DescriptionNowadays approximately 10% of all plant species is introduced (Heywood 1989). These introduced plants lack most of their natural phytophagous insect fauna opening a niche for insects living in the introduced habitat. But since many of these insect species are highly specialized to their host plants host-shifts might be rear and evolutionary adaptation might be needed. Many authors state that the number of species living on introduced plants is much lower compared to native species.Unfortunately in most studies the sample is very low, often comparing two or only a few species. Here I will show an overview of several studies and combining their data for an analysis of the differences in insect biodiversity between native and introduced plants.In the second part I will focus on the effect of specialism on the chance insects shift towards a novel (introduced) host. Many phytophagous species are specialists – monophagous –, living on one or only a few species of host plants within the same genus. Others are less specialized living on several plant genera within the same family – oligophagous – and only a small proportion of the species are real generalists living on different plant families – polyphagous – (Thompson 1994; Menken 1996). Here I will present the results of a study on the effect of specialism on the type of host shift. Was the shift within or between plant genus/family.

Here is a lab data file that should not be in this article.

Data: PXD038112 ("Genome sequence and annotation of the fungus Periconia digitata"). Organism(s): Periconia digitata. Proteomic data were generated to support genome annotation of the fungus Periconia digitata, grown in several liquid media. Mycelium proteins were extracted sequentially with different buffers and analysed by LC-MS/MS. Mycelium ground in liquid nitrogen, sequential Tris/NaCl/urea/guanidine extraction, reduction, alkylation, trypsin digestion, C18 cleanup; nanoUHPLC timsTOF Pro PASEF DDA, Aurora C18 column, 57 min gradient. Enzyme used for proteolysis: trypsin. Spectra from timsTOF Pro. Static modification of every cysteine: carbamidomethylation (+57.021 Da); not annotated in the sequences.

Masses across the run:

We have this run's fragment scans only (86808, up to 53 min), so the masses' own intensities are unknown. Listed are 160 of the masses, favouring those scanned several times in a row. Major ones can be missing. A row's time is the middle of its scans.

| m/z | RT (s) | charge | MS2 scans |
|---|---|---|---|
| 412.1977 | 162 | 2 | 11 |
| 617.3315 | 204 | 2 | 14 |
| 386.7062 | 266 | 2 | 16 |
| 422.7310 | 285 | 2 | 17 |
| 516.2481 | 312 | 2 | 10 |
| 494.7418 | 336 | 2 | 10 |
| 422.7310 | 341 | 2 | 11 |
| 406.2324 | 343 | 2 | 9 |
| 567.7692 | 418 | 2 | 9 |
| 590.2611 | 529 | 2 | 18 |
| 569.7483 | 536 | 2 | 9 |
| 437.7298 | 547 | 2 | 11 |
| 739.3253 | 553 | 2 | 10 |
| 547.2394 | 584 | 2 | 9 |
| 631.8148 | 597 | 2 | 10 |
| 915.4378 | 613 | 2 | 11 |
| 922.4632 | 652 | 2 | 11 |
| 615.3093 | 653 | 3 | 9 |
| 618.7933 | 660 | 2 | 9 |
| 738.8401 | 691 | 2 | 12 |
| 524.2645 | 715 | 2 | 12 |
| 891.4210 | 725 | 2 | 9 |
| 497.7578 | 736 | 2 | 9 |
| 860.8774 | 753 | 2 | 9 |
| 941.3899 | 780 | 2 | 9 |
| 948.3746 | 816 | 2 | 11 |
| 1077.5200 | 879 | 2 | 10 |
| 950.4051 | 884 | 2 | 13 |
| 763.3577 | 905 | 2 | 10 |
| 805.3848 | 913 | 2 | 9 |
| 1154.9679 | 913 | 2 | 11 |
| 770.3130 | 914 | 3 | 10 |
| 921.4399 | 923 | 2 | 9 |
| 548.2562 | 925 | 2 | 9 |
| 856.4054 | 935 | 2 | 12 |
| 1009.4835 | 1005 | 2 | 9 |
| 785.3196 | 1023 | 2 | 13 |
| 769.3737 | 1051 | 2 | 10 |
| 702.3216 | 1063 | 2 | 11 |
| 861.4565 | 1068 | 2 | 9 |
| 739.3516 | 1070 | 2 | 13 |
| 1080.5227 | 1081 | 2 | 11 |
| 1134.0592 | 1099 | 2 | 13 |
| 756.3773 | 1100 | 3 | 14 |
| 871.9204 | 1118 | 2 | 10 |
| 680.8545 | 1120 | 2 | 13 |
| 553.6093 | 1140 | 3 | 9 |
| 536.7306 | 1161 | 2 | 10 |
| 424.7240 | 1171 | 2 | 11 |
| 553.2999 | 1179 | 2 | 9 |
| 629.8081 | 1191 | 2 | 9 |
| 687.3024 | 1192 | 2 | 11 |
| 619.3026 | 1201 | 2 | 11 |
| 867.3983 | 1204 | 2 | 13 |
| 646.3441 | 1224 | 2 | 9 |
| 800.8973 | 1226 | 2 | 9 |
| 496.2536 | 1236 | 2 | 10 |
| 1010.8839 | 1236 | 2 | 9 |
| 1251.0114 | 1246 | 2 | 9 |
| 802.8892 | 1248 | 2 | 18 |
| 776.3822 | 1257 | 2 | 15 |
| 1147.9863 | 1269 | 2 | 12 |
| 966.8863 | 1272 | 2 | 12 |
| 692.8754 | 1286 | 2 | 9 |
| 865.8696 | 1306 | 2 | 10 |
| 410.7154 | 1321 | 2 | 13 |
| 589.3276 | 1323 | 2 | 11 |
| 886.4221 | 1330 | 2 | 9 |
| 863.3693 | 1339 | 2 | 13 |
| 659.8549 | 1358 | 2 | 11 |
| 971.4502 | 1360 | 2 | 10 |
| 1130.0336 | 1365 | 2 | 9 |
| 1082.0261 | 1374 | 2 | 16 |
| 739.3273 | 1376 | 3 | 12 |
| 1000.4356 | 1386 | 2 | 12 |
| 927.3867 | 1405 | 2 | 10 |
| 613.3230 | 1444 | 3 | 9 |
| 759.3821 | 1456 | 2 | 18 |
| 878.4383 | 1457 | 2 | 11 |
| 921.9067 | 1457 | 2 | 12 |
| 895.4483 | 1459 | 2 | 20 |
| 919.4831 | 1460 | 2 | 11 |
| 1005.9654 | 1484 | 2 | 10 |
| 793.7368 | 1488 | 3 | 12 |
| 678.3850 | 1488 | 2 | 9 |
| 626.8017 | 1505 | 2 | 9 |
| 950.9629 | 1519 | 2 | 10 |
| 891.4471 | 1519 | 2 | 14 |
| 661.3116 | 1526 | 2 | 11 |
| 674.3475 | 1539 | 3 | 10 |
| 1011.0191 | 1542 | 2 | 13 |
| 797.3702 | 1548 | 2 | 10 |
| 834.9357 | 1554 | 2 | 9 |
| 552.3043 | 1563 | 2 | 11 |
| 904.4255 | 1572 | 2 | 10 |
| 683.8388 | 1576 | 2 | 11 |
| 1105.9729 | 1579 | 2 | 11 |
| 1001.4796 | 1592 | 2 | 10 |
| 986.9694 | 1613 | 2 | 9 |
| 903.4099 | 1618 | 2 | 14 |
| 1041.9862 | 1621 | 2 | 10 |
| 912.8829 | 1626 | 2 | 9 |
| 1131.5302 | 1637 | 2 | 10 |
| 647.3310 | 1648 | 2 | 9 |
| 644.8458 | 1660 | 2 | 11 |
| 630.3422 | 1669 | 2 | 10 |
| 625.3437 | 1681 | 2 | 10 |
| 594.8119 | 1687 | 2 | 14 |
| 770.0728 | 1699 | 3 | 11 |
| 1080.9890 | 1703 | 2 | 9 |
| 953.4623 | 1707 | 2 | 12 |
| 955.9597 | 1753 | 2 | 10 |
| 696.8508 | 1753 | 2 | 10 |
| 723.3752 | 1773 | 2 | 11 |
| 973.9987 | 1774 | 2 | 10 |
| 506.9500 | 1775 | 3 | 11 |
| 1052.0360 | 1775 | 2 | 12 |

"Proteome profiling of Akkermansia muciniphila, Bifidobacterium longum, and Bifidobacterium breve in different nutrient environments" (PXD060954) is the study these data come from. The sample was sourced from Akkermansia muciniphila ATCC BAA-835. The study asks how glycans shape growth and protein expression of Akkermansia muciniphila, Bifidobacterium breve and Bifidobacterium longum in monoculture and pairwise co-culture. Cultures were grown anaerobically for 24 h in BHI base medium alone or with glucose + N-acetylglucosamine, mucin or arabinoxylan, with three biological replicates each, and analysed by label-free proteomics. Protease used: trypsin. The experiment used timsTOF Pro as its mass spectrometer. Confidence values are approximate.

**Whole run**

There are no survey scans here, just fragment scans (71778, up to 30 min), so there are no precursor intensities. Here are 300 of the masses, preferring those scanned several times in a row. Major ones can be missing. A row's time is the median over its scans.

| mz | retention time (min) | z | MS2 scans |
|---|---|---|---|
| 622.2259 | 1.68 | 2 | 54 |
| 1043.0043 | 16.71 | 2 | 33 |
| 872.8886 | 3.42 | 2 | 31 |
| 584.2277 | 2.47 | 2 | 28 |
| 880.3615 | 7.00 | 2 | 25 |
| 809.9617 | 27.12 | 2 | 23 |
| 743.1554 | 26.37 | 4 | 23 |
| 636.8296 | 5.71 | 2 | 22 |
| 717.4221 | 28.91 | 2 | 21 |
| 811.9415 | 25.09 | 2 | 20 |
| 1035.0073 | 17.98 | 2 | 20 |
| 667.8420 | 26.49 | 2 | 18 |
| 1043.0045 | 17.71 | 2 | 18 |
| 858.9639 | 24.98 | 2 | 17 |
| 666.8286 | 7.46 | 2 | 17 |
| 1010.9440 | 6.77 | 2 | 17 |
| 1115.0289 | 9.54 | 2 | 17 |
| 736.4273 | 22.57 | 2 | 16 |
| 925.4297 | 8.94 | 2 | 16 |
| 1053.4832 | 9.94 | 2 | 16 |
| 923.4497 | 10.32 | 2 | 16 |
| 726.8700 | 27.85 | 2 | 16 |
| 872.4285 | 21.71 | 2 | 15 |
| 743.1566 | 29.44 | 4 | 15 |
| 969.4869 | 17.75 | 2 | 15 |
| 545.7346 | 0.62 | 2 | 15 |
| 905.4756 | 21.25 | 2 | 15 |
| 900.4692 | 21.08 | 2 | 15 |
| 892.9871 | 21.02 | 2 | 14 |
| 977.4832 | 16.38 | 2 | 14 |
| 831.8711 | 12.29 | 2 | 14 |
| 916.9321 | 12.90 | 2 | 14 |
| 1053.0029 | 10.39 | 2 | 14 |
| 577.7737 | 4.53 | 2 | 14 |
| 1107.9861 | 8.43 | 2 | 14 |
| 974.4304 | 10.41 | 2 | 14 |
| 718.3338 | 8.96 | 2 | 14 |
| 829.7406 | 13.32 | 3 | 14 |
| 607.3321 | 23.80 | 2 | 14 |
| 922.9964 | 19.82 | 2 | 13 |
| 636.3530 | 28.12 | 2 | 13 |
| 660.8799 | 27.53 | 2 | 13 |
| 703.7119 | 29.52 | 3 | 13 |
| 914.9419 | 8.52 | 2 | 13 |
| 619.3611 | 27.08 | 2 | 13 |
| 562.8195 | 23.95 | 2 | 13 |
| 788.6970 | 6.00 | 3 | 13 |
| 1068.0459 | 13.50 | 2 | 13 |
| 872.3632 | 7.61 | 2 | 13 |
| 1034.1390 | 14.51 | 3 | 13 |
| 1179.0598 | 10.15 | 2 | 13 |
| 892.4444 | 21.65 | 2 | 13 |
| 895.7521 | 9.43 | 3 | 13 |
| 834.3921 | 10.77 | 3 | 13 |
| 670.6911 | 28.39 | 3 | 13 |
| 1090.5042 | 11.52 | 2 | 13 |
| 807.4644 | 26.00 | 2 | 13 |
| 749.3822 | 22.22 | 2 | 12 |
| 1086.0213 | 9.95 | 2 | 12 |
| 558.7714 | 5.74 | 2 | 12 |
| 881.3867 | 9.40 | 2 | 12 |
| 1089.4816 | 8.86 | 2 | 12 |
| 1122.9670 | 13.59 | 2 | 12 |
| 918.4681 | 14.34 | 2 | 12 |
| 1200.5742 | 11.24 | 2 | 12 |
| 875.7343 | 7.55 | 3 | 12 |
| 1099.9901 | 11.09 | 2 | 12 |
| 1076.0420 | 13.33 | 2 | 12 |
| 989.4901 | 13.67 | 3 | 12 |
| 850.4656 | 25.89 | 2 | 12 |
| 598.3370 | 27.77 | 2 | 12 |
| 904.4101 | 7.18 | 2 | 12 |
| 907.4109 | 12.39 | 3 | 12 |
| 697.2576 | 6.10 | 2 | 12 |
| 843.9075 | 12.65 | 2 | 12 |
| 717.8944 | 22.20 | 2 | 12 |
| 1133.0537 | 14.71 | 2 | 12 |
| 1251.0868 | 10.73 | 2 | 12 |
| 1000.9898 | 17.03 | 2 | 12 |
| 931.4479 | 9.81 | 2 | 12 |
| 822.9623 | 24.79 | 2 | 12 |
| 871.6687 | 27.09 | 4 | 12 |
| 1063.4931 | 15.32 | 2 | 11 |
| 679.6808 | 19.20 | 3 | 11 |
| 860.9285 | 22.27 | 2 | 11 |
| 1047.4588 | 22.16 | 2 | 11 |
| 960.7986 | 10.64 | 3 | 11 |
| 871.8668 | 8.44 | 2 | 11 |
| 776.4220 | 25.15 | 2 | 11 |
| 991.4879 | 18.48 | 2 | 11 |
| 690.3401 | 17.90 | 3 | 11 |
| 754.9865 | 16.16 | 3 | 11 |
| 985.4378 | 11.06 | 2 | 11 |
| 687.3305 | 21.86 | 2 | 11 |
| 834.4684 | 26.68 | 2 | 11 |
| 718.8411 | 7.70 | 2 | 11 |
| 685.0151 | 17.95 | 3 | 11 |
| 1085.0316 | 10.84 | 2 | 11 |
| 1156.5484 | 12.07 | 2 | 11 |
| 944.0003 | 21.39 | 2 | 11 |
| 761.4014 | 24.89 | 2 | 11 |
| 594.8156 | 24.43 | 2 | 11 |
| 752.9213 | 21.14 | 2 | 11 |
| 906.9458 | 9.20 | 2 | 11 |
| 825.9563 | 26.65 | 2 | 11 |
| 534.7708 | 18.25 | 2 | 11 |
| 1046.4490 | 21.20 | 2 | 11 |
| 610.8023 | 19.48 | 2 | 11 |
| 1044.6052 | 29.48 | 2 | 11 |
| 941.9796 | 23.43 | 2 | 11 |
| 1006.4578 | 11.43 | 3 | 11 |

|Evenementstitel||Netherlands Annual Ecology Meeting 2009|
|Organisator||Netherlands Ecological Research Network (NERN)|
|Locatie||Lunteren, NetherlandsToon op kaart|
|Mate van erkenning||International|